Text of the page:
Free Essay

To What Extent Do the Classical Arguments Make It Believable to Have Faith in God?

In: Philosophy and Psychology

Submitted By katysiu
Words 2038
Pages 9
In arguing the existence of God, there are numerous teachings and arguments, some more rational than others, the classical arguments being the most well known to all. The claim in all these arguments uses a non-religious approach to logically reason the existence of God, rather than argue on the premise of faith to obtain a rational belief; a belief reasoning as justification. The classical arguments are divided into what is considered empirical and rational arguments, with every individual finding their own reasoning to relate to them. In this essay, I will explore the extent of how the classical arguments can proves God existence, and why some people counter-argue they cannot. The first of the classical arguments being Anselm’s Ontological argument, an argument attempting to prove God’s existence through abstract reasoning alone. The argument is entirely a priori as it does not include real evidence or anything factual, seeking to demonstrate that God exists based on the concept of God alone. The outline of the argument is that because we have an idea of God, an idea of a being which no greater can be thought, therefore God must exist. The argument relates to three concepts: the concept of God, perfection and of existence. The three concepts associate with one another, arguing that perfection is part of the concept of God, and that perfection entails existence, therefore the concept of God entails God’s existence. Anselm’s argument is set on the basis of a conception of God as “that than which no greater being can be conceived”, and it is upon this concept that the hypothesis that God exists is presented.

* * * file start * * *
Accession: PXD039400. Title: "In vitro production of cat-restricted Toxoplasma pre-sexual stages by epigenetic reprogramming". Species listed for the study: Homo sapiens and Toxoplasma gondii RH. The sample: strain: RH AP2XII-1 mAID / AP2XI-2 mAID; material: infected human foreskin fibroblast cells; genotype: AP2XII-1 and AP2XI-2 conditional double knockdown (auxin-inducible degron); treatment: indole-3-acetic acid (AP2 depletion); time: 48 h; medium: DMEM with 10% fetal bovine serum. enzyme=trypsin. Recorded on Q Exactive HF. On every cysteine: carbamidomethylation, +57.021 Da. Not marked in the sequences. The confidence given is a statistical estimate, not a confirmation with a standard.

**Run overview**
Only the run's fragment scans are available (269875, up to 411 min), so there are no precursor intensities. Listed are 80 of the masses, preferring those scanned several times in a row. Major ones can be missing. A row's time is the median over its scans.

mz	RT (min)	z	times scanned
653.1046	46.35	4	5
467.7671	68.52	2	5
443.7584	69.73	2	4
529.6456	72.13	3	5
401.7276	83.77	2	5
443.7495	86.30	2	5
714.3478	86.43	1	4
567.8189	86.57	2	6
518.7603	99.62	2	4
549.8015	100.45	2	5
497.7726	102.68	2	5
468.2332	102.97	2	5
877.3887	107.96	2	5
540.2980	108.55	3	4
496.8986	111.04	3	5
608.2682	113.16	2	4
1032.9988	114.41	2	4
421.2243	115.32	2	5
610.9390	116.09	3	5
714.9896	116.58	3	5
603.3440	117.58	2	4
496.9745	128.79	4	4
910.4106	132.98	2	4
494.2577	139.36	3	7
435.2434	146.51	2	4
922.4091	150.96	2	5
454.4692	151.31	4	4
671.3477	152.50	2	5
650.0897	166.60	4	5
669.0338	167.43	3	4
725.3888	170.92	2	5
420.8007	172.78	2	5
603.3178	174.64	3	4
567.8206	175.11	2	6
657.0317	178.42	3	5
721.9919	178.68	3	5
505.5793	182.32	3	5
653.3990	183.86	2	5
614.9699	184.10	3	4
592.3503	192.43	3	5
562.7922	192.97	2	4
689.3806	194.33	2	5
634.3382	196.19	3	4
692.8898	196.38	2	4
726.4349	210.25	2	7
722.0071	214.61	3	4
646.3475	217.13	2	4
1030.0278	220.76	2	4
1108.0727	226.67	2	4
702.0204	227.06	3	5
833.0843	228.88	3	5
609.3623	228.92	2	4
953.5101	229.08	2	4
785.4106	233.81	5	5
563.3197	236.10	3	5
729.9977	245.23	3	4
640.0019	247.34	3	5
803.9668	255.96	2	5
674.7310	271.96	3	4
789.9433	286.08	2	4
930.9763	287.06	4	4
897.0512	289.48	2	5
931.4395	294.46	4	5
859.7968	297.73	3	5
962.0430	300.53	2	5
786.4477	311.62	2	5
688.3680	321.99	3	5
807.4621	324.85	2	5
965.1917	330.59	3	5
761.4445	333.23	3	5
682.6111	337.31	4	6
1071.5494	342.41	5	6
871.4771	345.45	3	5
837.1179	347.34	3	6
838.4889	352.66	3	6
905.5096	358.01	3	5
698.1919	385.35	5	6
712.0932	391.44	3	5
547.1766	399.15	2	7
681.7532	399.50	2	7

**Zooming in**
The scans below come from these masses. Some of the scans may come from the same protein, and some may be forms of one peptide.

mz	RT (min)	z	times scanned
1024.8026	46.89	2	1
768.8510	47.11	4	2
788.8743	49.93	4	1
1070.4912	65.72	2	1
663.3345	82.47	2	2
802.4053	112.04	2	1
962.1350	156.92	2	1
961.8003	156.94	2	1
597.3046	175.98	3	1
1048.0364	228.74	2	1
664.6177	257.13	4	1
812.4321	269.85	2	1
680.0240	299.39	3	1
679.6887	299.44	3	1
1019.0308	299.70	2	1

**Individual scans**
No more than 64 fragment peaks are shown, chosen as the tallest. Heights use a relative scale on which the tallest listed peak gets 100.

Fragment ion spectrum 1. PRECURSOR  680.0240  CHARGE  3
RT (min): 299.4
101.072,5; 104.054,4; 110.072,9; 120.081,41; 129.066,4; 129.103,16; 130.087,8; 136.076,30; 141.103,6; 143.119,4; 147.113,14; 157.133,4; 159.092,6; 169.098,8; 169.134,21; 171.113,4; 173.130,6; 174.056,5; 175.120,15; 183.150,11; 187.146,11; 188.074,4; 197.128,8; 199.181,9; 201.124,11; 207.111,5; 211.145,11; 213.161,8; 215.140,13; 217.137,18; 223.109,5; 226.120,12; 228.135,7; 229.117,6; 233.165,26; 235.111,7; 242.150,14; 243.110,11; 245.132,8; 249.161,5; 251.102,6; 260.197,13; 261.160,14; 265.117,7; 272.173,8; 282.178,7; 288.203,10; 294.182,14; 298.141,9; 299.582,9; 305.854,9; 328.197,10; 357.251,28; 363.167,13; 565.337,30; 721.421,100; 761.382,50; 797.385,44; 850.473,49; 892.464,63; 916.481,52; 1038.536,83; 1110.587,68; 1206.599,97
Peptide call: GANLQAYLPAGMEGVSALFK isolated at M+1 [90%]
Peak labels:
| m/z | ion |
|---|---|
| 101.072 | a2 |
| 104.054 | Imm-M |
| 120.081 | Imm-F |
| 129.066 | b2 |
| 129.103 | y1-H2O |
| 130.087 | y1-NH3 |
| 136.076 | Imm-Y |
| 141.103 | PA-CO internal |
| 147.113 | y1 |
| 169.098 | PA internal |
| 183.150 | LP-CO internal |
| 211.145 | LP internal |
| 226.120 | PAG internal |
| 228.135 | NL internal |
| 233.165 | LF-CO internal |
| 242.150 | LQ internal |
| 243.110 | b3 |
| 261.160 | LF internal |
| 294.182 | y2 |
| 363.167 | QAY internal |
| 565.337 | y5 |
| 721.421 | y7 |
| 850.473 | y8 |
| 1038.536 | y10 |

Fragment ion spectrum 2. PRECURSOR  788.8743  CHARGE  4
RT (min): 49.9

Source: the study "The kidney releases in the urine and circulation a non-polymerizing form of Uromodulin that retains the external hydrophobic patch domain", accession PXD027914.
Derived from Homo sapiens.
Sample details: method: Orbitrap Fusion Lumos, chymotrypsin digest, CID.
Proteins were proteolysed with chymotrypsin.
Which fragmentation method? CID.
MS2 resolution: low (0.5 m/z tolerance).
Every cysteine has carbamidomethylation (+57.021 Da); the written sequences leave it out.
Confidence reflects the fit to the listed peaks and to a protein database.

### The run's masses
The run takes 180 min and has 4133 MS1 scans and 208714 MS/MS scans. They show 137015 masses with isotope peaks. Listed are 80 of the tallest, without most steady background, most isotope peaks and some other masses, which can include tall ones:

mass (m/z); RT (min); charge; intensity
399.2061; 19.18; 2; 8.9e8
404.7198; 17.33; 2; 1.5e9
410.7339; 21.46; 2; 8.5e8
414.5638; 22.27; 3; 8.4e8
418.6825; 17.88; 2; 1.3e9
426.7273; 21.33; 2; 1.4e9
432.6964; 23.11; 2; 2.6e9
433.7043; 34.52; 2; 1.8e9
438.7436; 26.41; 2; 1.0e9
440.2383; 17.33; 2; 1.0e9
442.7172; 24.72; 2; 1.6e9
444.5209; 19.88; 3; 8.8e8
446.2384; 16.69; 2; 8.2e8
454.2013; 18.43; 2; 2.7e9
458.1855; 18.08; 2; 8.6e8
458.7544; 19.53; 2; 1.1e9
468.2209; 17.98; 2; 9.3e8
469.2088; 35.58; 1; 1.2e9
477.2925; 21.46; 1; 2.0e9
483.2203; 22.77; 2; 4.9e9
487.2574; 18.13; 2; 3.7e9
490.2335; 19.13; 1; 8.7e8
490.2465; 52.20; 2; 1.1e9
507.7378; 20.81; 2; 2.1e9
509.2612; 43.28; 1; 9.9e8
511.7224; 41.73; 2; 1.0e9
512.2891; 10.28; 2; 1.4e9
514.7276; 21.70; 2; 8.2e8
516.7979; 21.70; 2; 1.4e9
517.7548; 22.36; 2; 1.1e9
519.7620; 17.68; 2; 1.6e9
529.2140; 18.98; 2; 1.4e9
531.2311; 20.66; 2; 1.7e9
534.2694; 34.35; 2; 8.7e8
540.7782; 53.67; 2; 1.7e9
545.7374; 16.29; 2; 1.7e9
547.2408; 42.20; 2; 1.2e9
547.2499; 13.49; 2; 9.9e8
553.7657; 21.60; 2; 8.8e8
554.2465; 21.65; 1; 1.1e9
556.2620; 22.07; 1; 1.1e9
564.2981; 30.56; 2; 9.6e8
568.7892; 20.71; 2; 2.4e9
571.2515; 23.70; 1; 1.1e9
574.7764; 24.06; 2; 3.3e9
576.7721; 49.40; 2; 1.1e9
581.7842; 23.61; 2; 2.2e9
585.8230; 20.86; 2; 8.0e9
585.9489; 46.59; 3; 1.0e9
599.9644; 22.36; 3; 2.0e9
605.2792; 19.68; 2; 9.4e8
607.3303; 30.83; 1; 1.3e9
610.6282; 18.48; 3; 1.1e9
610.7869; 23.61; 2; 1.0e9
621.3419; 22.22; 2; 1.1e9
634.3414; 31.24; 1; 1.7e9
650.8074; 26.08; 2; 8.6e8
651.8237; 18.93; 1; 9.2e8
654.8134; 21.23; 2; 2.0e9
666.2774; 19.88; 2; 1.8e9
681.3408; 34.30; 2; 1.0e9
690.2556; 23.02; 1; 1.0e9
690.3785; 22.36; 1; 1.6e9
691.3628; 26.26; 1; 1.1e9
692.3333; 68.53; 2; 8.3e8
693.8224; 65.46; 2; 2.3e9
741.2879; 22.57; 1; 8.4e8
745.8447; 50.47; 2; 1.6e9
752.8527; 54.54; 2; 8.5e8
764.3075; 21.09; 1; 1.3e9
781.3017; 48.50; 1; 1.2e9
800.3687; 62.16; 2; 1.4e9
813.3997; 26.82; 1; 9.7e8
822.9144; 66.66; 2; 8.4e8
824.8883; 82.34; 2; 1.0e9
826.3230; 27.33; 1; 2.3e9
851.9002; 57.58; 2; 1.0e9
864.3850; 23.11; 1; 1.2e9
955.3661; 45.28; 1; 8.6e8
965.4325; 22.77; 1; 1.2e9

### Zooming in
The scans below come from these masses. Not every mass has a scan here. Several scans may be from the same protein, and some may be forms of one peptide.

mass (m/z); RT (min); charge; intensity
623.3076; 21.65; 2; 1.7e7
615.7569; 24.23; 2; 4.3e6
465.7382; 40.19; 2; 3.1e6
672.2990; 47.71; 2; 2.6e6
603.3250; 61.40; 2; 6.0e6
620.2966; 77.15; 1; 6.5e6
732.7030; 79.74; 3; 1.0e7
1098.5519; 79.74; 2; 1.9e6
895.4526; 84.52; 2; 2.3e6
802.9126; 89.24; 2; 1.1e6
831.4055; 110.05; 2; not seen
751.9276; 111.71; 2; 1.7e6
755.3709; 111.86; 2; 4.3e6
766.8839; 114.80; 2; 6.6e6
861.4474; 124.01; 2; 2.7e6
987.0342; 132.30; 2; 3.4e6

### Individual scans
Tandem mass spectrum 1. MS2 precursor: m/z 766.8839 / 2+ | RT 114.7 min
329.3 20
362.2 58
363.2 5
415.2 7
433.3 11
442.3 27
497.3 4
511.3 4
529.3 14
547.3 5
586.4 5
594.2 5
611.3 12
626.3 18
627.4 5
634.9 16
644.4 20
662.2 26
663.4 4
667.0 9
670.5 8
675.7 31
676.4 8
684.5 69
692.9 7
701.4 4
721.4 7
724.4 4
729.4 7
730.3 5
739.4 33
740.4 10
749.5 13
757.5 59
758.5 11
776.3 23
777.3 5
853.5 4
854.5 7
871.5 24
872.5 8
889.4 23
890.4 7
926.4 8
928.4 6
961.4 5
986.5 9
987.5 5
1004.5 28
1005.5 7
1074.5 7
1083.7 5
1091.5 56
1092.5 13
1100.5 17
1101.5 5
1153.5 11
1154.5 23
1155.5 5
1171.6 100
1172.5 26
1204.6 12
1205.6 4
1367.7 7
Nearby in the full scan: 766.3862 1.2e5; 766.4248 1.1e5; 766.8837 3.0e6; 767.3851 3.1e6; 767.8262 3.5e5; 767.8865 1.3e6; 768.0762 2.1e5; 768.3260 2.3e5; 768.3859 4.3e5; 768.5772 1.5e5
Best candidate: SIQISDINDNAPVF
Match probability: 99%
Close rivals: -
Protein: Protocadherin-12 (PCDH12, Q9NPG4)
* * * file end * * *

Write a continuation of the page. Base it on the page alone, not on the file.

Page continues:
However, this is counter-argued in Gaunilo’s argument of the Perfect Island. Gaunilo criticized the logic in Anselm’s argument, claiming that if the Ontological argument was correct, then a perfect island could easily exist as well, which is evidently untrue. Anselm responded by saying that an island was limited to it’s potential, as a better island can always be thought of whilst God is a distinct omnipotent and omniscient being having no limitations and therefore cannot be compared to the Perfect Island.

I believe that the ontological argument can prove God’s existence to a very minimal extent given that the basis is simply a concept. The argument although weak, can be used to argue the existence of God, considering that it does seem logical that because we have the idea of it, it must exist, otherwise we would not have the concept of God being existent in reality. If disregarding the weak first premise, I still do continue to believe that the reasoning in the argument is logically sound, with each succeeding argument supporting one another putting the argument in deductive form.